A cheap night at home in front of the television may have new appeal for cost-conscious consumers these days, but that hasn't made television manufacturers and their employees immune to the recession.
Panasonic Corp., the electronics giant known for flat-screen TVs as well as digital cameras, announced today that it would slash 15,000 jobs and close 27 plants worldwide. In December, rival consumer electronics maker Sony announced 16,000 job cuts.
Panasonic, which saw its third-quarter sales drop by 20 percent, announced its first annual loss in six years.
"The current financial crisis originated in the United States has spread across the world and the company's outlook of the business environment has been extremely uncertain," the company said in its financial forecast.
The Osaka-based corporation is one of several Japanese companies cutting back on global production and staff. Japanese corporations are dealing with low sales and implications of a weak global economy set off by the U.S. financial crisis. The company's cost-cutting measures will affect Japan's workforce with plans to close plants by the end of March next year.
The crumbling economy has taken its toll on one of the largest department store chains. Macy's announced that it will cut 7,000 jobs, about 4 percent of its work force.
The company's cost-cutting measures include restructuring its retail divisions and reducing planned expenses. Macy's Inc. operates more than 840 department stores -- under Macy's and Bloomingdale's -- across the nation, with corporate offices located in New York and Cincinnati.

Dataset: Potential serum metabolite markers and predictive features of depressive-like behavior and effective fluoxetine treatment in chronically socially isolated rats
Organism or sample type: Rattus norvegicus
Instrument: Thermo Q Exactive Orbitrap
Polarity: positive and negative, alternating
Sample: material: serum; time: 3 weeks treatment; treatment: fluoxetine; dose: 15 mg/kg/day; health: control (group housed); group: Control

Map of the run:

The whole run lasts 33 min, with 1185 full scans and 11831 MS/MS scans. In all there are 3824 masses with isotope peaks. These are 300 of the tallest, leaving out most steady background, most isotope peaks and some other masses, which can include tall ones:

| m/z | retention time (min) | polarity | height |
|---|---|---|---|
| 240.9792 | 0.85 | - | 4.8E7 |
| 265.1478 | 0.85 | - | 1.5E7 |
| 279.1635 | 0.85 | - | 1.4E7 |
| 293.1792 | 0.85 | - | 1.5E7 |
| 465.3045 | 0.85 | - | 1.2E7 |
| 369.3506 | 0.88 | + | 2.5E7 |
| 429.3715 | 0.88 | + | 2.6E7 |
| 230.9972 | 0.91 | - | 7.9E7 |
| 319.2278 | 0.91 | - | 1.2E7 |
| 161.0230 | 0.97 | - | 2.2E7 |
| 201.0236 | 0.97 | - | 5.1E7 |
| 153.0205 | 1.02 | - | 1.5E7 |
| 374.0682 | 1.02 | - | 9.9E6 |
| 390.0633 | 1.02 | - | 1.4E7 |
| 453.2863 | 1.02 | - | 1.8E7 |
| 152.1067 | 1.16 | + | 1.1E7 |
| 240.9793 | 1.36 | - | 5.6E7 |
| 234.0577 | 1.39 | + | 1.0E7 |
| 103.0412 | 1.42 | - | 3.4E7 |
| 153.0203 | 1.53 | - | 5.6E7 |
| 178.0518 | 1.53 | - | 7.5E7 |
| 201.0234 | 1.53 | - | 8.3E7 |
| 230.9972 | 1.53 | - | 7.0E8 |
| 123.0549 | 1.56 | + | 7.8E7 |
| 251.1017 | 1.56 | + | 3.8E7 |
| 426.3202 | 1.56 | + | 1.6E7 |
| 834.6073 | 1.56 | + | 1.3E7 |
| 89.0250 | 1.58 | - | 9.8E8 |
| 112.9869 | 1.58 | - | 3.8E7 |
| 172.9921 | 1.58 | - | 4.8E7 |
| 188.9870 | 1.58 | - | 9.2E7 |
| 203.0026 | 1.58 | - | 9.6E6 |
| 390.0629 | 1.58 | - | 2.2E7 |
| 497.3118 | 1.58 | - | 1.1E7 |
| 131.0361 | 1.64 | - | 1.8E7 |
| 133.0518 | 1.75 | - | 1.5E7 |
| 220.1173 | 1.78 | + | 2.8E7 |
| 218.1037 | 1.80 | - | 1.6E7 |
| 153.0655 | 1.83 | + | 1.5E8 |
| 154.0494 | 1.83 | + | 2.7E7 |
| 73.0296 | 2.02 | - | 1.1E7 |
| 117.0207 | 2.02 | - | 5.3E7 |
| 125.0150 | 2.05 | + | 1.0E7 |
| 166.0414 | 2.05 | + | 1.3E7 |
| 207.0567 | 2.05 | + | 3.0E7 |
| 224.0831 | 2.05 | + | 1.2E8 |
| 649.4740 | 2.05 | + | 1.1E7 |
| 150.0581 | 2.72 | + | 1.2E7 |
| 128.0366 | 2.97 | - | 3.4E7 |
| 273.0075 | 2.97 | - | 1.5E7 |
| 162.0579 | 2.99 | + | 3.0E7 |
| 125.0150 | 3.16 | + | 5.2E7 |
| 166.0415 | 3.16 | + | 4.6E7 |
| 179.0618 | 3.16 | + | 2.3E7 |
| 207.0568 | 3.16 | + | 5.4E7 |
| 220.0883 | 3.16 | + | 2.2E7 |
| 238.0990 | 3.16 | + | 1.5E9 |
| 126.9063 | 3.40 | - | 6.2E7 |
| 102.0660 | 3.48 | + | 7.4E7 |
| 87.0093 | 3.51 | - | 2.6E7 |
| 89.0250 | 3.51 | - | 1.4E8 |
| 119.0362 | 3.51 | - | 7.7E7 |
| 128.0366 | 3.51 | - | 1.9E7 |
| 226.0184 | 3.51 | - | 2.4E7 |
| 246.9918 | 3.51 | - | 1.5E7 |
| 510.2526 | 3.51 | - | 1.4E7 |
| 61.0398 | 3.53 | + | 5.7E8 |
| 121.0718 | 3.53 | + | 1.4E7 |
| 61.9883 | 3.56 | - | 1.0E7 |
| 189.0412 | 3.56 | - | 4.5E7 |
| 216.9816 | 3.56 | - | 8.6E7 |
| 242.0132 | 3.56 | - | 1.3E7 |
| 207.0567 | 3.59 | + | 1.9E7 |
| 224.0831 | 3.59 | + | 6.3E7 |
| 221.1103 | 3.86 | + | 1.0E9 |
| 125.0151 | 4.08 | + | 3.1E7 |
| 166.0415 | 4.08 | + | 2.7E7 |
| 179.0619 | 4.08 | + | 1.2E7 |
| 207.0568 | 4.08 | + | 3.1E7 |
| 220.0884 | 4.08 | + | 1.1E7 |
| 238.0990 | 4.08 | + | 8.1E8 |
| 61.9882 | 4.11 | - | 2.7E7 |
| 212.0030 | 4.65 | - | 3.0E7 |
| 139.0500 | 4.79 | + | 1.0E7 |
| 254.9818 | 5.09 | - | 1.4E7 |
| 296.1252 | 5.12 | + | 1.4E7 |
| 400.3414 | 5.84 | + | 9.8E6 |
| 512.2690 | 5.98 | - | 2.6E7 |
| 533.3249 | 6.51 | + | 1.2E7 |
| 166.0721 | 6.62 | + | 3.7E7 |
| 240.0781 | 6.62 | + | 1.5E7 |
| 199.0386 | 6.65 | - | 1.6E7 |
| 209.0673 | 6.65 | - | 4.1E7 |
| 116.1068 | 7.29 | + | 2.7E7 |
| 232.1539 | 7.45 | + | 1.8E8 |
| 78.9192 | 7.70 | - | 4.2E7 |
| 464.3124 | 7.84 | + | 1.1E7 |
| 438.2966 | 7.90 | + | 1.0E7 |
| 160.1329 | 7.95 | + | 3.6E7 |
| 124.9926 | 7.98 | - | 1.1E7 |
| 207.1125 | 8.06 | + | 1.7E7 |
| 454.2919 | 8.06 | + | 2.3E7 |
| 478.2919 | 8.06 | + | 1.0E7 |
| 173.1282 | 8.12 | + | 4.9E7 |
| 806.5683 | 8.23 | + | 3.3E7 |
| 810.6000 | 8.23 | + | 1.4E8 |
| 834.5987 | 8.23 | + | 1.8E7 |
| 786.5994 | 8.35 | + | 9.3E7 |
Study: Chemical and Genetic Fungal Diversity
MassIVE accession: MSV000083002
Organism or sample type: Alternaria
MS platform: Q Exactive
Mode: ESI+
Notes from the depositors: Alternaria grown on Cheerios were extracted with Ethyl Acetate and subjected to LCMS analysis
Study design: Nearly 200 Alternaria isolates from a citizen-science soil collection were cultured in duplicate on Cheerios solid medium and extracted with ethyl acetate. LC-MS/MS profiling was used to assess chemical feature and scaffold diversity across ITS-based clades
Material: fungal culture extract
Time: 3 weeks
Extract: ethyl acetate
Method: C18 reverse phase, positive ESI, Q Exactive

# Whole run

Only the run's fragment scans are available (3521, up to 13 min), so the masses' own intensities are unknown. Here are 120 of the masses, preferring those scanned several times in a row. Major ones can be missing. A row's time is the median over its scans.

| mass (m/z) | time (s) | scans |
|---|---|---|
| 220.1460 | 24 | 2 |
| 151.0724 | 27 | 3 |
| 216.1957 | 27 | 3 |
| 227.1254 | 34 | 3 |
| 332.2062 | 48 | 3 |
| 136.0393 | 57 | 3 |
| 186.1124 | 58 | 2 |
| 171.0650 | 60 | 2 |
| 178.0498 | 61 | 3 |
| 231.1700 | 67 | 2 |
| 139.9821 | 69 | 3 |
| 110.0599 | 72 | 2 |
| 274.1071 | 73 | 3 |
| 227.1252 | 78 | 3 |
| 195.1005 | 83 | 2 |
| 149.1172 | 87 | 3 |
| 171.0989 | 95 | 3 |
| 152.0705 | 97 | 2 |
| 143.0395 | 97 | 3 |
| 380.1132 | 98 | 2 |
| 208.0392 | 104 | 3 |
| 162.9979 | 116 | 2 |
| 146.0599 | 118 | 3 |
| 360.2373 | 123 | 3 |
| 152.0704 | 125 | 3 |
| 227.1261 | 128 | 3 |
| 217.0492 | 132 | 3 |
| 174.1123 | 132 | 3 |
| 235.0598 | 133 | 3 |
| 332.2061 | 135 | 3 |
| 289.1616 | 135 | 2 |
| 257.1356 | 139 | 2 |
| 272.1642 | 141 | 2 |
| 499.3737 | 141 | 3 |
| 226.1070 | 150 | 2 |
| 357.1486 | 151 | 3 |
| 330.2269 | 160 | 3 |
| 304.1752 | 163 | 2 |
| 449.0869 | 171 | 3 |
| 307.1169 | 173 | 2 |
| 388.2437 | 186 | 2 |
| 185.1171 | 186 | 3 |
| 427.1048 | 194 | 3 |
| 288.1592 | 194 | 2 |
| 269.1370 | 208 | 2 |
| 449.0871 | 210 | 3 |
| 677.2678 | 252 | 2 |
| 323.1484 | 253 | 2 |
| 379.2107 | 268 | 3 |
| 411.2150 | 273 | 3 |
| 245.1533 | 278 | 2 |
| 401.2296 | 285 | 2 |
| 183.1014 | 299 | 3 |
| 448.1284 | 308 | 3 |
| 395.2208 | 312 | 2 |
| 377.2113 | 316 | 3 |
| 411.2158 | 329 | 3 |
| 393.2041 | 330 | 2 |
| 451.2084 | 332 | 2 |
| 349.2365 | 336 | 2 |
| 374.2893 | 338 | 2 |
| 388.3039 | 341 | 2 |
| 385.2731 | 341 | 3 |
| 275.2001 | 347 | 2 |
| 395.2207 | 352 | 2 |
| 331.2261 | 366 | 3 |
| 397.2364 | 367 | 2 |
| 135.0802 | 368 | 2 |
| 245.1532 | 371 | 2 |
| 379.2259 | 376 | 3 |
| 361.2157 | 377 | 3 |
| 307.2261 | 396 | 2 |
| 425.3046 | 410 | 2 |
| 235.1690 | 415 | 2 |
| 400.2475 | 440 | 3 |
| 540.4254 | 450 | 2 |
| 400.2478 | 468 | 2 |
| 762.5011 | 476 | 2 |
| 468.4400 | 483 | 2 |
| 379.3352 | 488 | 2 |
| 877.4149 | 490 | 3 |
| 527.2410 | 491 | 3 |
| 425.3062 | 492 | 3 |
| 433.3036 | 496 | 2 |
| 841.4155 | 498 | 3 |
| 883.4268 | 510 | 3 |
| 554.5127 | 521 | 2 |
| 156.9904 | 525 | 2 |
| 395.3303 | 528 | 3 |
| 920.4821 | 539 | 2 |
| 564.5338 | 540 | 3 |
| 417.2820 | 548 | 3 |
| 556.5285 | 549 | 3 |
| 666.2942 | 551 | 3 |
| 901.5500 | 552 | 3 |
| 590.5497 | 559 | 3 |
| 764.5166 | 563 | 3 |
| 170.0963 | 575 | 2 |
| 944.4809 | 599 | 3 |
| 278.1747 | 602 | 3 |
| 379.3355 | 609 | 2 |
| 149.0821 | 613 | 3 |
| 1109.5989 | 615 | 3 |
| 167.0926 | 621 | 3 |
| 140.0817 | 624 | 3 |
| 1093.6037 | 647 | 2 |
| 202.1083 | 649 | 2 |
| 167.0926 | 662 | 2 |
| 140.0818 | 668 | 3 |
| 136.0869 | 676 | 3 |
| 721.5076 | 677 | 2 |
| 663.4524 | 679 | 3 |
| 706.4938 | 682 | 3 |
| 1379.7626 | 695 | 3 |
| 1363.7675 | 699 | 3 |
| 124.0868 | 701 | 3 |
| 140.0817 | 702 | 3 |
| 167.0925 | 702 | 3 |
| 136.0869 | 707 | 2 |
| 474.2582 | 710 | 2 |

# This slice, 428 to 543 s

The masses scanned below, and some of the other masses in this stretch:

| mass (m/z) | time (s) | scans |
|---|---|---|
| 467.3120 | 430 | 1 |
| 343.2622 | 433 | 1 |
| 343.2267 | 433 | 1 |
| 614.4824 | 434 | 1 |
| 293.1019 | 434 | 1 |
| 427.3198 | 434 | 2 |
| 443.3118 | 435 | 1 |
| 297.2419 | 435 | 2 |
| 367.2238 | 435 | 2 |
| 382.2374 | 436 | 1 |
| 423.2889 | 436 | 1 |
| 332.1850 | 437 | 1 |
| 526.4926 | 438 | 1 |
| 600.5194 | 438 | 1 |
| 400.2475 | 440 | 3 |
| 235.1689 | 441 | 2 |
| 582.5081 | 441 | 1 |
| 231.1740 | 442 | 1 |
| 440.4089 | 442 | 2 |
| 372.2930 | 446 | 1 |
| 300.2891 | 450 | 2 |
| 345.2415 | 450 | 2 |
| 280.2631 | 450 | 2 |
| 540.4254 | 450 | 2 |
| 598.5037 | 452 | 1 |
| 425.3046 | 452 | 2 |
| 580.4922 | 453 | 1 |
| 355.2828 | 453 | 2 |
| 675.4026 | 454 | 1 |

Additionally, financial giants Morgan Stanley and Goldman Sachs said they are considering a second round of layoffs. Morgan Stanley plans to slash around 1,800 positions, up to 5 percent of its 47,000 employees, in the coming weeks -- after cutting 7,000 employees last year -- according to The Associated Press.
AOL Inc. chief executive Randy Falco sent an internal memo to employees about plans to cut about 700 jobs, 10 percent of its work force. AOL, a division of Time Warner Inc., is an Internet services and media company. But with the recession, many online marketers are tightening advertising budgets. Other cost-cutting measures include freezing salary increases.
Starbucks has announced plans to slash as many as 6,000 jobs and close 300 stores this year. The Seattle-based coffee giant reported a 69 percent drop in profit for the fiscal first quarter. In the summer, the company announced it would close 600 stores, laying off 1,000 employees.
Target Corp., the popular discount retailer, has also announced major layoffs. Target plans to reduce staff at its Minnesota headquarters, including about 600 employees and 400 open positions, primarily in the Twin Cities area. Later in the year, the company plans to close its Little Rock, Ark., distribution center, which staffs 500 employees.